A consumption tax cut is likely to reduce stocks of unsold vehicles in Turkey much quicker than first thought.

Turkey's prime Minister, Tayyip Erdogan, announced the three-month tax cut last Friday as part of measures to boost economic activity as the country heads for recession this year.

Special consumption tax on vehicles with engines under 1.6-litre, fell from 37% to 18%.

Automotive Distributors Association (ODD) chairman Ibrahim Aybar told Reuters the reduced tax on vehicle sales is expected to deplete the stock of unsold vehicles within three months rather than an originally planned six to seven months.

Following the tax cut, an initiative should be launched to encourage the scrapping and replacement of vehicles more than 16 years old to boost the ailing market, he added.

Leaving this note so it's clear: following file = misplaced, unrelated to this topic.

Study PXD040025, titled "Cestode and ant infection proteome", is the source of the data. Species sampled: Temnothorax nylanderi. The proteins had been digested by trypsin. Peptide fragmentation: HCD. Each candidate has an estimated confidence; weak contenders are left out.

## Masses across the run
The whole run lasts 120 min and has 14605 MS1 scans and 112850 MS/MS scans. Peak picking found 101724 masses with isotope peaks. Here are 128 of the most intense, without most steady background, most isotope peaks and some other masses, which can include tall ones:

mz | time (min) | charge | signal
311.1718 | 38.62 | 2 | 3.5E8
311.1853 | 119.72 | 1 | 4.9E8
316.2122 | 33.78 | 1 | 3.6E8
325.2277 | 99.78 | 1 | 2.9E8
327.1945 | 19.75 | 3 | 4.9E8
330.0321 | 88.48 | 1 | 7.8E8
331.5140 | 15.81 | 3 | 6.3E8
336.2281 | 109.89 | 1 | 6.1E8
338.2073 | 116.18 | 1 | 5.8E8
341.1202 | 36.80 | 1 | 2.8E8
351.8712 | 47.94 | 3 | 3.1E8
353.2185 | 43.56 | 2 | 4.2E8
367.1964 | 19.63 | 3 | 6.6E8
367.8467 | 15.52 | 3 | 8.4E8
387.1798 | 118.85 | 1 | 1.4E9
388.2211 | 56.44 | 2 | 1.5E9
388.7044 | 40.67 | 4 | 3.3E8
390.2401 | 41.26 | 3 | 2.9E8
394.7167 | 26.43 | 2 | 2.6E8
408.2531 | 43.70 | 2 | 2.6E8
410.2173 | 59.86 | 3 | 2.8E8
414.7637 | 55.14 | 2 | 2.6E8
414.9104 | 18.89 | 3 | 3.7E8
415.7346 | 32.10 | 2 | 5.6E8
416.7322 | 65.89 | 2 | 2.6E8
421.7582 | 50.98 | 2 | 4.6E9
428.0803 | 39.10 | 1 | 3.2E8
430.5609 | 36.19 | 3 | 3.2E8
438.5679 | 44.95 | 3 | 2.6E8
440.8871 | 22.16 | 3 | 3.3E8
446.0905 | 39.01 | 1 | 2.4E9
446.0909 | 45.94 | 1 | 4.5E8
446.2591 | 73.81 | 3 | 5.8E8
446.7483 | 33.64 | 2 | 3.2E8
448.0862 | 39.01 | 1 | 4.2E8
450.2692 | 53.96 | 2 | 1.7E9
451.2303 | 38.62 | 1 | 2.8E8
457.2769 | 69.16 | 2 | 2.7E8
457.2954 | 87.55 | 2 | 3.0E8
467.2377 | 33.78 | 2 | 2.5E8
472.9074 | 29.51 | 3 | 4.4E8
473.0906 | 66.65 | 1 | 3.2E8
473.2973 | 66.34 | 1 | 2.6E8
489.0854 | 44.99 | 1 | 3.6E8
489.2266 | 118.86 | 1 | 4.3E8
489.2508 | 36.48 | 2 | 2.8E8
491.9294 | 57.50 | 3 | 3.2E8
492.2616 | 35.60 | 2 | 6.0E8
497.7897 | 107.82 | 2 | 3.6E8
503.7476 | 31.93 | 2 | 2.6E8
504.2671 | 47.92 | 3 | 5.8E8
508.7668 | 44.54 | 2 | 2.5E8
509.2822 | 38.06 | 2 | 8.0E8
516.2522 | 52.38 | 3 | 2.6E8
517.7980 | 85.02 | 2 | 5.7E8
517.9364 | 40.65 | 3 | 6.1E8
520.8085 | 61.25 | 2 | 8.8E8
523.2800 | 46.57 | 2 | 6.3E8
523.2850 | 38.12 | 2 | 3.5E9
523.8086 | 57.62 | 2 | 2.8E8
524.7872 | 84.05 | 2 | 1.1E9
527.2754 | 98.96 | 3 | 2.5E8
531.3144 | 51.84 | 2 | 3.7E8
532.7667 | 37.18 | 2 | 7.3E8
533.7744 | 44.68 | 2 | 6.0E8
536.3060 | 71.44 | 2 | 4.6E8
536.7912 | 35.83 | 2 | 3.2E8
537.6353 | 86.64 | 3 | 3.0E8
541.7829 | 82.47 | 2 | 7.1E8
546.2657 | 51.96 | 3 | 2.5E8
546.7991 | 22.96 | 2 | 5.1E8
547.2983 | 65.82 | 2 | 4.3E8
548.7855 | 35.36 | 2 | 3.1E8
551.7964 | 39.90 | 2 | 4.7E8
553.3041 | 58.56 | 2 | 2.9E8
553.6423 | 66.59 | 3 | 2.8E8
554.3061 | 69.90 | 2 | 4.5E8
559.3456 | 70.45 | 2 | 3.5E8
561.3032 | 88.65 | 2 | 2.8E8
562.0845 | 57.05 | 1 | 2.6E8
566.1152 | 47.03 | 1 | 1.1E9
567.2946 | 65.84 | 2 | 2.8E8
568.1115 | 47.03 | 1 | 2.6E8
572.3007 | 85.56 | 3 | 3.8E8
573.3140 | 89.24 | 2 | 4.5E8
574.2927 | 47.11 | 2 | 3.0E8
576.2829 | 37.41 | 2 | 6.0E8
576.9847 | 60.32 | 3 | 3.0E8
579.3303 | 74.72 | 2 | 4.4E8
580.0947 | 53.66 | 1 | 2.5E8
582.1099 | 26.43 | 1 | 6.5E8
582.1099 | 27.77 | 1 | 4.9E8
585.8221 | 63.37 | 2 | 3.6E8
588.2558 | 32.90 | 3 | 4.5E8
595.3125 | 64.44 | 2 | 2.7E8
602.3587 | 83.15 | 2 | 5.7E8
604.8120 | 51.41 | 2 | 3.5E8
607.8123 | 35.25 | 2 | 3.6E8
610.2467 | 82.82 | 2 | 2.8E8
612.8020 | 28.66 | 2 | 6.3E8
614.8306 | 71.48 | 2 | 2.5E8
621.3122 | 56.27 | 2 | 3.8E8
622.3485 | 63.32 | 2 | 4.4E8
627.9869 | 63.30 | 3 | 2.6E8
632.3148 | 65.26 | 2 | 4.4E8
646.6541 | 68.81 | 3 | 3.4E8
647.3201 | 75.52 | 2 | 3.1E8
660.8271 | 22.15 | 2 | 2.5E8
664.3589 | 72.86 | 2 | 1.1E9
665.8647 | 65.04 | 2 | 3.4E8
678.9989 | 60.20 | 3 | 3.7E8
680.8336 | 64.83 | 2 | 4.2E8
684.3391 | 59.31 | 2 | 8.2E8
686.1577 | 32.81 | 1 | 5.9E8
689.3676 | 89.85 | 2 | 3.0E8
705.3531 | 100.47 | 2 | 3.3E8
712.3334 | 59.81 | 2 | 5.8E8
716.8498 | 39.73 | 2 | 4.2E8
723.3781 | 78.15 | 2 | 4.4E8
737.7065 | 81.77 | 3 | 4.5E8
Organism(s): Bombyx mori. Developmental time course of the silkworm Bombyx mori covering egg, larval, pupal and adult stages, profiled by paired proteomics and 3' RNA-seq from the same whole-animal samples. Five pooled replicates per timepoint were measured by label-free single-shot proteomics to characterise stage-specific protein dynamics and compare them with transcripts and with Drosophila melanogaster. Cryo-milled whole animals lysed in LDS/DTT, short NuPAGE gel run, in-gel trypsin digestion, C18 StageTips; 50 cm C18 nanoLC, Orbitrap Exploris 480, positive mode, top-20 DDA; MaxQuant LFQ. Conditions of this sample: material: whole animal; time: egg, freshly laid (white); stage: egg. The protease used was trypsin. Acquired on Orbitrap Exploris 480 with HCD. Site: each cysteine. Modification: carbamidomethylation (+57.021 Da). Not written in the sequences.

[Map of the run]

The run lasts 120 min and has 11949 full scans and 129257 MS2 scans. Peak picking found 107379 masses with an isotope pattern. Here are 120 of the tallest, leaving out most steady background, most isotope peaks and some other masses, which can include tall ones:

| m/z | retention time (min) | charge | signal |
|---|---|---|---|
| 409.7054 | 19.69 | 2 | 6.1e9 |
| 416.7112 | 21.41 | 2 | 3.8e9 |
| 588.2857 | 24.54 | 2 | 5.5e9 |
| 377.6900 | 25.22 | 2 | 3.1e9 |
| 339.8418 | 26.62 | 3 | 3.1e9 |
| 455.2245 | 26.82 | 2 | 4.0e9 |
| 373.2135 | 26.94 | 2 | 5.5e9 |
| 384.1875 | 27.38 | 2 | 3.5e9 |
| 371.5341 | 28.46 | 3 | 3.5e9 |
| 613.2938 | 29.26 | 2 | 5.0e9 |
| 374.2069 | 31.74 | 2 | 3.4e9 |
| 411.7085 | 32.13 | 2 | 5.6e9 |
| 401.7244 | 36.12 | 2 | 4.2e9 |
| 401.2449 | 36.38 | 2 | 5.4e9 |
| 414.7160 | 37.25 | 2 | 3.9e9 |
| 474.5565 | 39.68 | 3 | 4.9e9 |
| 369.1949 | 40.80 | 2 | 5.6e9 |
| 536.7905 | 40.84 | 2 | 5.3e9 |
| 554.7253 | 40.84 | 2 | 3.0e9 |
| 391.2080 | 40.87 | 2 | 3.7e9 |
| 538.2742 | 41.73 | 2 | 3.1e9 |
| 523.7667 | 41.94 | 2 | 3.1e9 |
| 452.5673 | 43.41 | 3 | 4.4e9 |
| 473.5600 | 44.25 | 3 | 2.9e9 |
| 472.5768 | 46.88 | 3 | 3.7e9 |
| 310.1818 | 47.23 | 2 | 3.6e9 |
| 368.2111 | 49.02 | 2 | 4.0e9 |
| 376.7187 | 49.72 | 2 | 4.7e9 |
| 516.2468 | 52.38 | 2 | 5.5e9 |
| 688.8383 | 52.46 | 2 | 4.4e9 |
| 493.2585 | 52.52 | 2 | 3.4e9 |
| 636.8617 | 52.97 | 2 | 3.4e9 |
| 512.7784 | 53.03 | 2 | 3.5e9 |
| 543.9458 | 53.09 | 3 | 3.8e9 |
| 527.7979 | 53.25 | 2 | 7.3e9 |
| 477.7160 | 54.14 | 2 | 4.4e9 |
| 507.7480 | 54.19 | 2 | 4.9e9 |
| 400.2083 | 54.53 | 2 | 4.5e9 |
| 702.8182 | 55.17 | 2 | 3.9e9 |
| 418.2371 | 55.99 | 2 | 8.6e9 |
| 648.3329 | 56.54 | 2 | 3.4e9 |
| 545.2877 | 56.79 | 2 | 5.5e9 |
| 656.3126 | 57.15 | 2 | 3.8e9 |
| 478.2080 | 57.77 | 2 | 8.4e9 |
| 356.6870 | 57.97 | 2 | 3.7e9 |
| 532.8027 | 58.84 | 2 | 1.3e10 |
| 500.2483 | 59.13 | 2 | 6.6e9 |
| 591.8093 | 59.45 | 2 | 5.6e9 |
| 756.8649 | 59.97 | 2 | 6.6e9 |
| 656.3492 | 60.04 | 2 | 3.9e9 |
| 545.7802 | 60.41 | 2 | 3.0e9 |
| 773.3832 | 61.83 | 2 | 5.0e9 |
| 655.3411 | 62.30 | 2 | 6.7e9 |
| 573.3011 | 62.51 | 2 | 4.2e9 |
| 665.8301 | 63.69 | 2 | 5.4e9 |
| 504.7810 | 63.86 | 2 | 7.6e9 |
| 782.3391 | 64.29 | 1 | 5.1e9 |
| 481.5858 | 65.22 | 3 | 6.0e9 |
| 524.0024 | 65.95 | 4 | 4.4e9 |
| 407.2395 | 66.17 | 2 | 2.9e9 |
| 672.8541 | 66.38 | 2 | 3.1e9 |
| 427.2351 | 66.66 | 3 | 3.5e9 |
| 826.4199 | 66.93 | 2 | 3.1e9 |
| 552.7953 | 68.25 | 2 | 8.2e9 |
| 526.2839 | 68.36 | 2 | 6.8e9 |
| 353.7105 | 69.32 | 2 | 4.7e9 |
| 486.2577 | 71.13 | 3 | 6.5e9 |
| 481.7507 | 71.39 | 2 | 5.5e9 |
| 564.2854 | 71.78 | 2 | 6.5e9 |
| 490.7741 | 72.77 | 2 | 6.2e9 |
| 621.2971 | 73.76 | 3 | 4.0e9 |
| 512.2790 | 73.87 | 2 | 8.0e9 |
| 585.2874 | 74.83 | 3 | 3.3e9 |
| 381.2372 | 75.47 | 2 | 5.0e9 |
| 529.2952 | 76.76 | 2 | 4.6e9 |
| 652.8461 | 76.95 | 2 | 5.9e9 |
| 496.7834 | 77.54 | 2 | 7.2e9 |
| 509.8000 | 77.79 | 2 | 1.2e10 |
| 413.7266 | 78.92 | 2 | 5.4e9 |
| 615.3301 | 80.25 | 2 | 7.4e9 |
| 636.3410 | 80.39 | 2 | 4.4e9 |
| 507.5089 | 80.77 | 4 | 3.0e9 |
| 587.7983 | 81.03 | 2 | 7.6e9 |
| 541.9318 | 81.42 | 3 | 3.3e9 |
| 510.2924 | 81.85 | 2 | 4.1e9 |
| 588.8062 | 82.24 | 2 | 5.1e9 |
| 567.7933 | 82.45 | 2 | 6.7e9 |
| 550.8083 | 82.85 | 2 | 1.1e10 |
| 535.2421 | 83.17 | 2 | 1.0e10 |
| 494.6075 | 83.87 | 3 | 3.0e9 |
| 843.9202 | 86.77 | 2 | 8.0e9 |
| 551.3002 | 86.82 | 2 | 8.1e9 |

"It is important that our stocks are reduced, but the most important thing is that additional sales are created. What is important is to ensure continuity three months later," Aybar said.

ODD data showed passenger and light commercial vehicle domestic sales in Turkey fell 17% year on year in 2008 to 494,023 vehicles and a 25% drop had been expected this year before the latest tax cuts was announced.

The temporary tax cut, in effect from yesterday (16 March), prompted a rally in Turkish automotive sector shares, the report noted.